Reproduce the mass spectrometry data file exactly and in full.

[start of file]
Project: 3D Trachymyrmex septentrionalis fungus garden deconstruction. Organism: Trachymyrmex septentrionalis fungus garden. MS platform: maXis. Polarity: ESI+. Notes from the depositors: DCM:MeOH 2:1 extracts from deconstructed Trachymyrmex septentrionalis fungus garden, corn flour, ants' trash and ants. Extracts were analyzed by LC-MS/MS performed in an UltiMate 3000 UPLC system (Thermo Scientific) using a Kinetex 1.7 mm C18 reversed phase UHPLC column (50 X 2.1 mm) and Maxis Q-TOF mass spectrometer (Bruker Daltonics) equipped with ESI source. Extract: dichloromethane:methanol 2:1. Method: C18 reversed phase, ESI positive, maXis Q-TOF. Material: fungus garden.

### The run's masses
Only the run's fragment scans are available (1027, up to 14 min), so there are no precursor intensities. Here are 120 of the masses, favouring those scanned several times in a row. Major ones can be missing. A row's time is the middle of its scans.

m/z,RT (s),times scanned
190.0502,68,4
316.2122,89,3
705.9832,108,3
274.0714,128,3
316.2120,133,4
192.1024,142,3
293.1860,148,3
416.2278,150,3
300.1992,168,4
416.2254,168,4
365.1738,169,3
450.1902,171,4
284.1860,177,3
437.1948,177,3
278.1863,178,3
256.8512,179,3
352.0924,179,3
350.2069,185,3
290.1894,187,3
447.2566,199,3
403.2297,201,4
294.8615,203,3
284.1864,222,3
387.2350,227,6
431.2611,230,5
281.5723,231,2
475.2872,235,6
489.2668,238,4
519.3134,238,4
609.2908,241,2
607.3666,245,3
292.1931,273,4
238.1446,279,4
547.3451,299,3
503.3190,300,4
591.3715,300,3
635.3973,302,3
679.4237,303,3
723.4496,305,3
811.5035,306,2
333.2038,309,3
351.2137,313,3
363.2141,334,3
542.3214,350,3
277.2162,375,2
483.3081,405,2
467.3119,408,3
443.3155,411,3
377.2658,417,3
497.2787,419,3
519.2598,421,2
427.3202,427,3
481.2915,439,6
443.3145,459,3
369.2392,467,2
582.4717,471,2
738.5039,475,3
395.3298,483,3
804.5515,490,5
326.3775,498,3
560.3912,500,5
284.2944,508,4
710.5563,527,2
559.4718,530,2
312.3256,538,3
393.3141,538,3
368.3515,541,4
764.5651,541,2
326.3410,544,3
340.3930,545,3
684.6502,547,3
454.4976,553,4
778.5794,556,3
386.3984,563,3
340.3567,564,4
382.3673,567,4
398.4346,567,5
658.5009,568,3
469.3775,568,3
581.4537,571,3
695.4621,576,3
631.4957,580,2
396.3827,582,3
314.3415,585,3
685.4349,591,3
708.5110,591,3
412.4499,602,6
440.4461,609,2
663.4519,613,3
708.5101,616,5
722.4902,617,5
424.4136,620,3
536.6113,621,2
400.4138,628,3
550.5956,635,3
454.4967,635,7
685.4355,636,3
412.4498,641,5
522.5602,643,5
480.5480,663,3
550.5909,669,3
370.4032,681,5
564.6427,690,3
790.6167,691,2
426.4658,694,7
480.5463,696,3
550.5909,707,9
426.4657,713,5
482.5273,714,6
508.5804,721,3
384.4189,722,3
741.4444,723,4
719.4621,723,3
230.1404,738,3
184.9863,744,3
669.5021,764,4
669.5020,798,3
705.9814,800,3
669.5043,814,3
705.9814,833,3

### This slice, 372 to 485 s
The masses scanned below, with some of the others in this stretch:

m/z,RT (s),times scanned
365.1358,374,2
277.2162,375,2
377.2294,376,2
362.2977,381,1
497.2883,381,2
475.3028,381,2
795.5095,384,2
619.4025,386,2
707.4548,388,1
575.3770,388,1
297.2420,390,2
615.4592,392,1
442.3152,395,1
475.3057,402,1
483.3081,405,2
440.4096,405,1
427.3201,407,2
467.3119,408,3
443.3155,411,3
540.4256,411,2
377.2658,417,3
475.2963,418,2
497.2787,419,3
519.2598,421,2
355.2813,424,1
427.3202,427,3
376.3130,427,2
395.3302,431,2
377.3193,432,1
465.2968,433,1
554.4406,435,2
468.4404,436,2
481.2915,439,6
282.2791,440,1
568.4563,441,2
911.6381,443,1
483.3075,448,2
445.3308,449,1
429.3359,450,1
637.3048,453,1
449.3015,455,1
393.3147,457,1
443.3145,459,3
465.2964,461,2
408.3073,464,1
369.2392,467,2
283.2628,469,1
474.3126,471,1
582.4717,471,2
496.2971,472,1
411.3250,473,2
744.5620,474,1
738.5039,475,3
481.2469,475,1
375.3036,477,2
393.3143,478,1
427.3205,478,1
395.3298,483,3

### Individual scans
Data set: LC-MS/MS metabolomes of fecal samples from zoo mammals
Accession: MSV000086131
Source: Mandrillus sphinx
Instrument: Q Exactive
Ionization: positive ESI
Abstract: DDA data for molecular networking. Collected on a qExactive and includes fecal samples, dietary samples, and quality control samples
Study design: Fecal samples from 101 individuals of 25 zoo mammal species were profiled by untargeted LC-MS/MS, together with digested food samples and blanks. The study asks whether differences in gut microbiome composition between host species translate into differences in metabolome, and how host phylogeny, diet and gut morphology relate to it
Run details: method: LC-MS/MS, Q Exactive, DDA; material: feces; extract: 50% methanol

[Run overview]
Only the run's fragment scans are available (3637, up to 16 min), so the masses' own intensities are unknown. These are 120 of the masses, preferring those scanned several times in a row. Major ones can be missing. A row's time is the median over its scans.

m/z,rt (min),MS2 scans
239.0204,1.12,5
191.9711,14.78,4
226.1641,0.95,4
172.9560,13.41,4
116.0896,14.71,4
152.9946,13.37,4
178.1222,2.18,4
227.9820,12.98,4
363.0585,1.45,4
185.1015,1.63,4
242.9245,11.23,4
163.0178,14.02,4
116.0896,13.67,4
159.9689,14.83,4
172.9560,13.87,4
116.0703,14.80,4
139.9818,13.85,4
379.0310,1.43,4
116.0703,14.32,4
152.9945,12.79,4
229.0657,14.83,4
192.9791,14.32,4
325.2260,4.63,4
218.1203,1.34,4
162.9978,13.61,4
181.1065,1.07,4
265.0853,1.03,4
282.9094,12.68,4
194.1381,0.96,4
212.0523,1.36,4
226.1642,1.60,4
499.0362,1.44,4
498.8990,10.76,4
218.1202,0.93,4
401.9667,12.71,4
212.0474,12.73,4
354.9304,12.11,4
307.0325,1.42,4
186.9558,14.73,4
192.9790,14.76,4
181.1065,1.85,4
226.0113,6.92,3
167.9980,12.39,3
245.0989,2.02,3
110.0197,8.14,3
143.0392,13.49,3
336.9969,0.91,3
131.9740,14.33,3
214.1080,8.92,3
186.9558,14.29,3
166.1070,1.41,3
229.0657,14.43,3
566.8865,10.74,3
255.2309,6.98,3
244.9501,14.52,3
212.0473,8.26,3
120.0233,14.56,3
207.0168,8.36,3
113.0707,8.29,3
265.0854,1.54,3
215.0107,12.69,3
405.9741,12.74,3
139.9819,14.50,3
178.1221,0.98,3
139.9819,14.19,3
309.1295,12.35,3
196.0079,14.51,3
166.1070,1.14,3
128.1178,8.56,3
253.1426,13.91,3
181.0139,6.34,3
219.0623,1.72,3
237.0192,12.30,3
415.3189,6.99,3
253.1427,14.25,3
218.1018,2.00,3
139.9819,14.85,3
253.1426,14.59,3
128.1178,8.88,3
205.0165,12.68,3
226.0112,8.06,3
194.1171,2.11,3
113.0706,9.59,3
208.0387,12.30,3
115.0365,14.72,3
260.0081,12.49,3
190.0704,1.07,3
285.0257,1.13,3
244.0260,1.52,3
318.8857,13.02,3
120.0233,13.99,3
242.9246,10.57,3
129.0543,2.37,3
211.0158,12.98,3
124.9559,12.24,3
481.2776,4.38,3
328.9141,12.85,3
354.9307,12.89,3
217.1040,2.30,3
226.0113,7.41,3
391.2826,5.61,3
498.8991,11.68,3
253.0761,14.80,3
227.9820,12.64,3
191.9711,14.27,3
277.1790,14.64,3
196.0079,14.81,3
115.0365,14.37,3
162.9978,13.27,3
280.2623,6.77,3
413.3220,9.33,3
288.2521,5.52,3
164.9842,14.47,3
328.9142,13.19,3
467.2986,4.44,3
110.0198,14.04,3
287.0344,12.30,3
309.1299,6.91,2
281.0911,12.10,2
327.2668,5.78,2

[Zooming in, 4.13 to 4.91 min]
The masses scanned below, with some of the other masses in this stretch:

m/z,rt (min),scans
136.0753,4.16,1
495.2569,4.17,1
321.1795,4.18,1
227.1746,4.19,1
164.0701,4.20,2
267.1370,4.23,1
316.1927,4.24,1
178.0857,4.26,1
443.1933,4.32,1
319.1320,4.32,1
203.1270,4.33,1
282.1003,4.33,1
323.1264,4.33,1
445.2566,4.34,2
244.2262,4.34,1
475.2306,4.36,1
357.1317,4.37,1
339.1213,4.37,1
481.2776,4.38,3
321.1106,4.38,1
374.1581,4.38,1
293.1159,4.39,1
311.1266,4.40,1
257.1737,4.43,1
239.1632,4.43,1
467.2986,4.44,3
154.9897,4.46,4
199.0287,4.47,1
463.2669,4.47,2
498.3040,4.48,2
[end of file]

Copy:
Project: 3D Trachymyrmex septentrionalis fungus garden deconstruction. Organism: Trachymyrmex septentrionalis fungus garden. MS platform: maXis. Polarity: ESI+. Notes from the depositors: DCM:MeOH 2:1 extracts from deconstructed Trachymyrmex septentrionalis fungus garden, corn flour, ants' trash and ants. Extracts were analyzed by LC-MS/MS performed in an UltiMate 3000 UPLC system (Thermo Scientific) using a Kinetex 1.7 mm C18 reversed phase UHPLC column (50 X 2.1 mm) and Maxis Q-TOF mass spectrometer (Bruker Daltonics) equipped with ESI source. Extract: dichloromethane:methanol 2:1. Method: C18 reversed phase, ESI positive, maXis Q-TOF. Material: fungus garden.

### The run's masses
Only the run's fragment scans are available (1027, up to 14 min), so there are no precursor intensities. Here are 120 of the masses, favouring those scanned several times in a row. Major ones can be missing. A row's time is the middle of its scans.

m/z,RT (s),times scanned
190.0502,68,4
316.2122,89,3
705.9832,108,3
274.0714,128,3
316.2120,133,4
192.1024,142,3
293.1860,148,3
416.2278,150,3
300.1992,168,4
416.2254,168,4
365.1738,169,3
450.1902,171,4
284.1860,177,3
437.1948,177,3
278.1863,178,3
256.8512,179,3
352.0924,179,3
350.2069,185,3
290.1894,187,3
447.2566,199,3
403.2297,201,4
294.8615,203,3
284.1864,222,3
387.2350,227,6
431.2611,230,5
281.5723,231,2
475.2872,235,6
489.2668,238,4
519.3134,238,4
609.2908,241,2
607.3666,245,3
292.1931,273,4
238.1446,279,4
547.3451,299,3
503.3190,300,4
591.3715,300,3
635.3973,302,3
679.4237,303,3
723.4496,305,3
811.5035,306,2
333.2038,309,3
351.2137,313,3
363.2141,334,3
542.3214,350,3
277.2162,375,2
483.3081,405,2
467.3119,408,3
443.3155,411,3
377.2658,417,3
497.2787,419,3
519.2598,421,2
427.3202,427,3
481.2915,439,6
443.3145,459,3
369.2392,467,2
582.4717,471,2
738.5039,475,3
395.3298,483,3
804.5515,490,5
326.3775,498,3
560.3912,500,5
284.2944,508,4
710.5563,527,2
559.4718,530,2
312.3256,538,3
393.3141,538,3
368.3515,541,4
764.5651,541,2
326.3410,544,3
340.3930,545,3
684.6502,547,3
454.4976,553,4
778.5794,556,3
386.3984,563,3
340.3567,564,4
382.3673,567,4
398.4346,567,5
658.5009,568,3
469.3775,568,3
581.4537,571,3
695.4621,576,3
631.4957,580,2
396.3827,582,3
314.3415,585,3
685.4349,591,3
708.5110,591,3
412.4499,602,6
440.4461,609,2
663.4519,613,3
708.5101,616,5
722.4902,617,5
424.4136,620,3
536.6113,621,2
400.4138,628,3
550.5956,635,3
454.4967,635,7
685.4355,636,3
412.4498,641,5
522.5602,643,5
480.5480,663,3
550.5909,669,3
370.4032,681,5
564.6427,690,3
790.6167,691,2
426.4658,694,7
480.5463,696,3
550.5909,707,9
426.4657,713,5
482.5273,714,6
508.5804,721,3
384.4189,722,3
741.4444,723,4
719.4621,723,3
230.1404,738,3
184.9863,744,3
669.5021,764,4
669.5020,798,3
705.9814,800,3
669.5043,814,3
705.9814,833,3

### This slice, 372 to 485 s
The masses scanned below, with some of the others in this stretch:

m/z,RT (s),times scanned
365.1358,374,2
277.2162,375,2
377.2294,376,2
362.2977,381,1
497.2883,381,2
475.3028,381,2
795.5095,384,2
619.4025,386,2
707.4548,388,1
575.3770,388,1
297.2420,390,2
615.4592,392,1
442.3152,395,1
475.3057,402,1
483.3081,405,2
440.4096,405,1
427.3201,407,2
467.3119,408,3
443.3155,411,3
540.4256,411,2
377.2658,417,3
475.2963,418,2
497.2787,419,3
519.2598,421,2
355.2813,424,1
427.3202,427,3
376.3130,427,2
395.3302,431,2
377.3193,432,1
465.2968,433,1
554.4406,435,2
468.4404,436,2
481.2915,439,6
282.2791,440,1
568.4563,441,2
911.6381,443,1
483.3075,448,2
445.3308,449,1
429.3359,450,1
637.3048,453,1
449.3015,455,1
393.3147,457,1
443.3145,459,3
465.2964,461,2
408.3073,464,1
369.2392,467,2
283.2628,469,1
474.3126,471,1
582.4717,471,2
496.2971,472,1
411.3250,473,2
744.5620,474,1
738.5039,475,3
481.2469,475,1
375.3036,477,2
393.3143,478,1
427.3205,478,1
395.3298,483,3

### Individual scans
Data set: LC-MS/MS metabolomes of fecal samples from zoo mammals
Accession: MSV000086131
Source: Mandrillus sphinx
Instrument: Q Exactive
Ionization: positive ESI
Abstract: DDA data for molecular networking. Collected on a qExactive and includes fecal samples, dietary samples, and quality control samples
Study design: Fecal samples from 101 individuals of 25 zoo mammal species were profiled by untargeted LC-MS/MS, together with digested food samples and blanks. The study asks whether differences in gut microbiome composition between host species translate into differences in metabolome, and how host phylogeny, diet and gut morphology relate to it
Run details: method: LC-MS/MS, Q Exactive, DDA; material: feces; extract: 50% methanol

[Run overview]
Only the run's fragment scans are available (3637, up to 16 min), so the masses' own intensities are unknown. These are 120 of the masses, preferring those scanned several times in a row. Major ones can be missing. A row's time is the median over its scans.

m/z,rt (min),MS2 scans
239.0204,1.12,5
191.9711,14.78,4
226.1641,0.95,4
172.9560,13.41,4
116.0896,14.71,4
152.9946,13.37,4
178.1222,2.18,4
227.9820,12.98,4
363.0585,1.45,4
185.1015,1.63,4
242.9245,11.23,4
163.0178,14.02,4
116.0896,13.67,4
159.9689,14.83,4
172.9560,13.87,4
116.0703,14.80,4
139.9818,13.85,4
379.0310,1.43,4
116.0703,14.32,4
152.9945,12.79,4
229.0657,14.83,4
192.9791,14.32,4
325.2260,4.63,4
218.1203,1.34,4
162.9978,13.61,4
181.1065,1.07,4
265.0853,1.03,4
282.9094,12.68,4
194.1381,0.96,4
212.0523,1.36,4
226.1642,1.60,4
499.0362,1.44,4
498.8990,10.76,4
218.1202,0.93,4
401.9667,12.71,4
212.0474,12.73,4
354.9304,12.11,4
307.0325,1.42,4
186.9558,14.73,4
192.9790,14.76,4
181.1065,1.85,4
226.0113,6.92,3
167.9980,12.39,3
245.0989,2.02,3
110.0197,8.14,3
143.0392,13.49,3
336.9969,0.91,3
131.9740,14.33,3
214.1080,8.92,3
186.9558,14.29,3
166.1070,1.41,3
229.0657,14.43,3
566.8865,10.74,3
255.2309,6.98,3
244.9501,14.52,3
212.0473,8.26,3
120.0233,14.56,3
207.0168,8.36,3
113.0707,8.29,3
265.0854,1.54,3
215.0107,12.69,3
405.9741,12.74,3
139.9819,14.50,3
178.1221,0.98,3
139.9819,14.19,3
309.1295,12.35,3
196.0079,14.51,3
166.1070,1.14,3
128.1178,8.56,3
253.1426,13.91,3
181.0139,6.34,3
219.0623,1.72,3
237.0192,12.30,3
415.3189,6.99,3
253.1427,14.25,3
218.1018,2.00,3
139.9819,14.85,3
253.1426,14.59,3
128.1178,8.88,3
205.0165,12.68,3
226.0112,8.06,3
194.1171,2.11,3
113.0706,9.59,3
208.0387,12.30,3
115.0365,14.72,3
260.0081,12.49,3
190.0704,1.07,3
285.0257,1.13,3
244.0260,1.52,3
318.8857,13.02,3
120.0233,13.99,3
242.9246,10.57,3
129.0543,2.37,3
211.0158,12.98,3
124.9559,12.24,3
481.2776,4.38,3
328.9141,12.85,3
354.9307,12.89,3
217.1040,2.30,3
226.0113,7.41,3
391.2826,5.61,3
498.8991,11.68,3
253.0761,14.80,3
227.9820,12.64,3
191.9711,14.27,3
277.1790,14.64,3
196.0079,14.81,3
115.0365,14.37,3
162.9978,13.27,3
280.2623,6.77,3
413.3220,9.33,3
288.2521,5.52,3
164.9842,14.47,3
328.9142,13.19,3
467.2986,4.44,3
110.0198,14.04,3
287.0344,12.30,3
309.1299,6.91,2
281.0911,12.10,2
327.2668,5.78,2

[Zooming in, 4.13 to 4.91 min]
The masses scanned below, with some of the other masses in this stretch:

m/z,rt (min),scans
136.0753,4.16,1
495.2569,4.17,1
321.1795,4.18,1
227.1746,4.19,1
164.0701,4.20,2
267.1370,4.23,1
316.1927,4.24,1
178.0857,4.26,1
443.1933,4.32,1
319.1320,4.32,1
203.1270,4.33,1
282.1003,4.33,1
323.1264,4.33,1
445.2566,4.34,2
244.2262,4.34,1
475.2306,4.36,1
357.1317,4.37,1
339.1213,4.37,1
481.2776,4.38,3
321.1106,4.38,1
374.1581,4.38,1
293.1159,4.39,1
311.1266,4.40,1
257.1737,4.43,1
239.1632,4.43,1
467.2986,4.44,3
154.9897,4.46,4
199.0287,4.47,1
463.2669,4.47,2
498.3040,4.48,2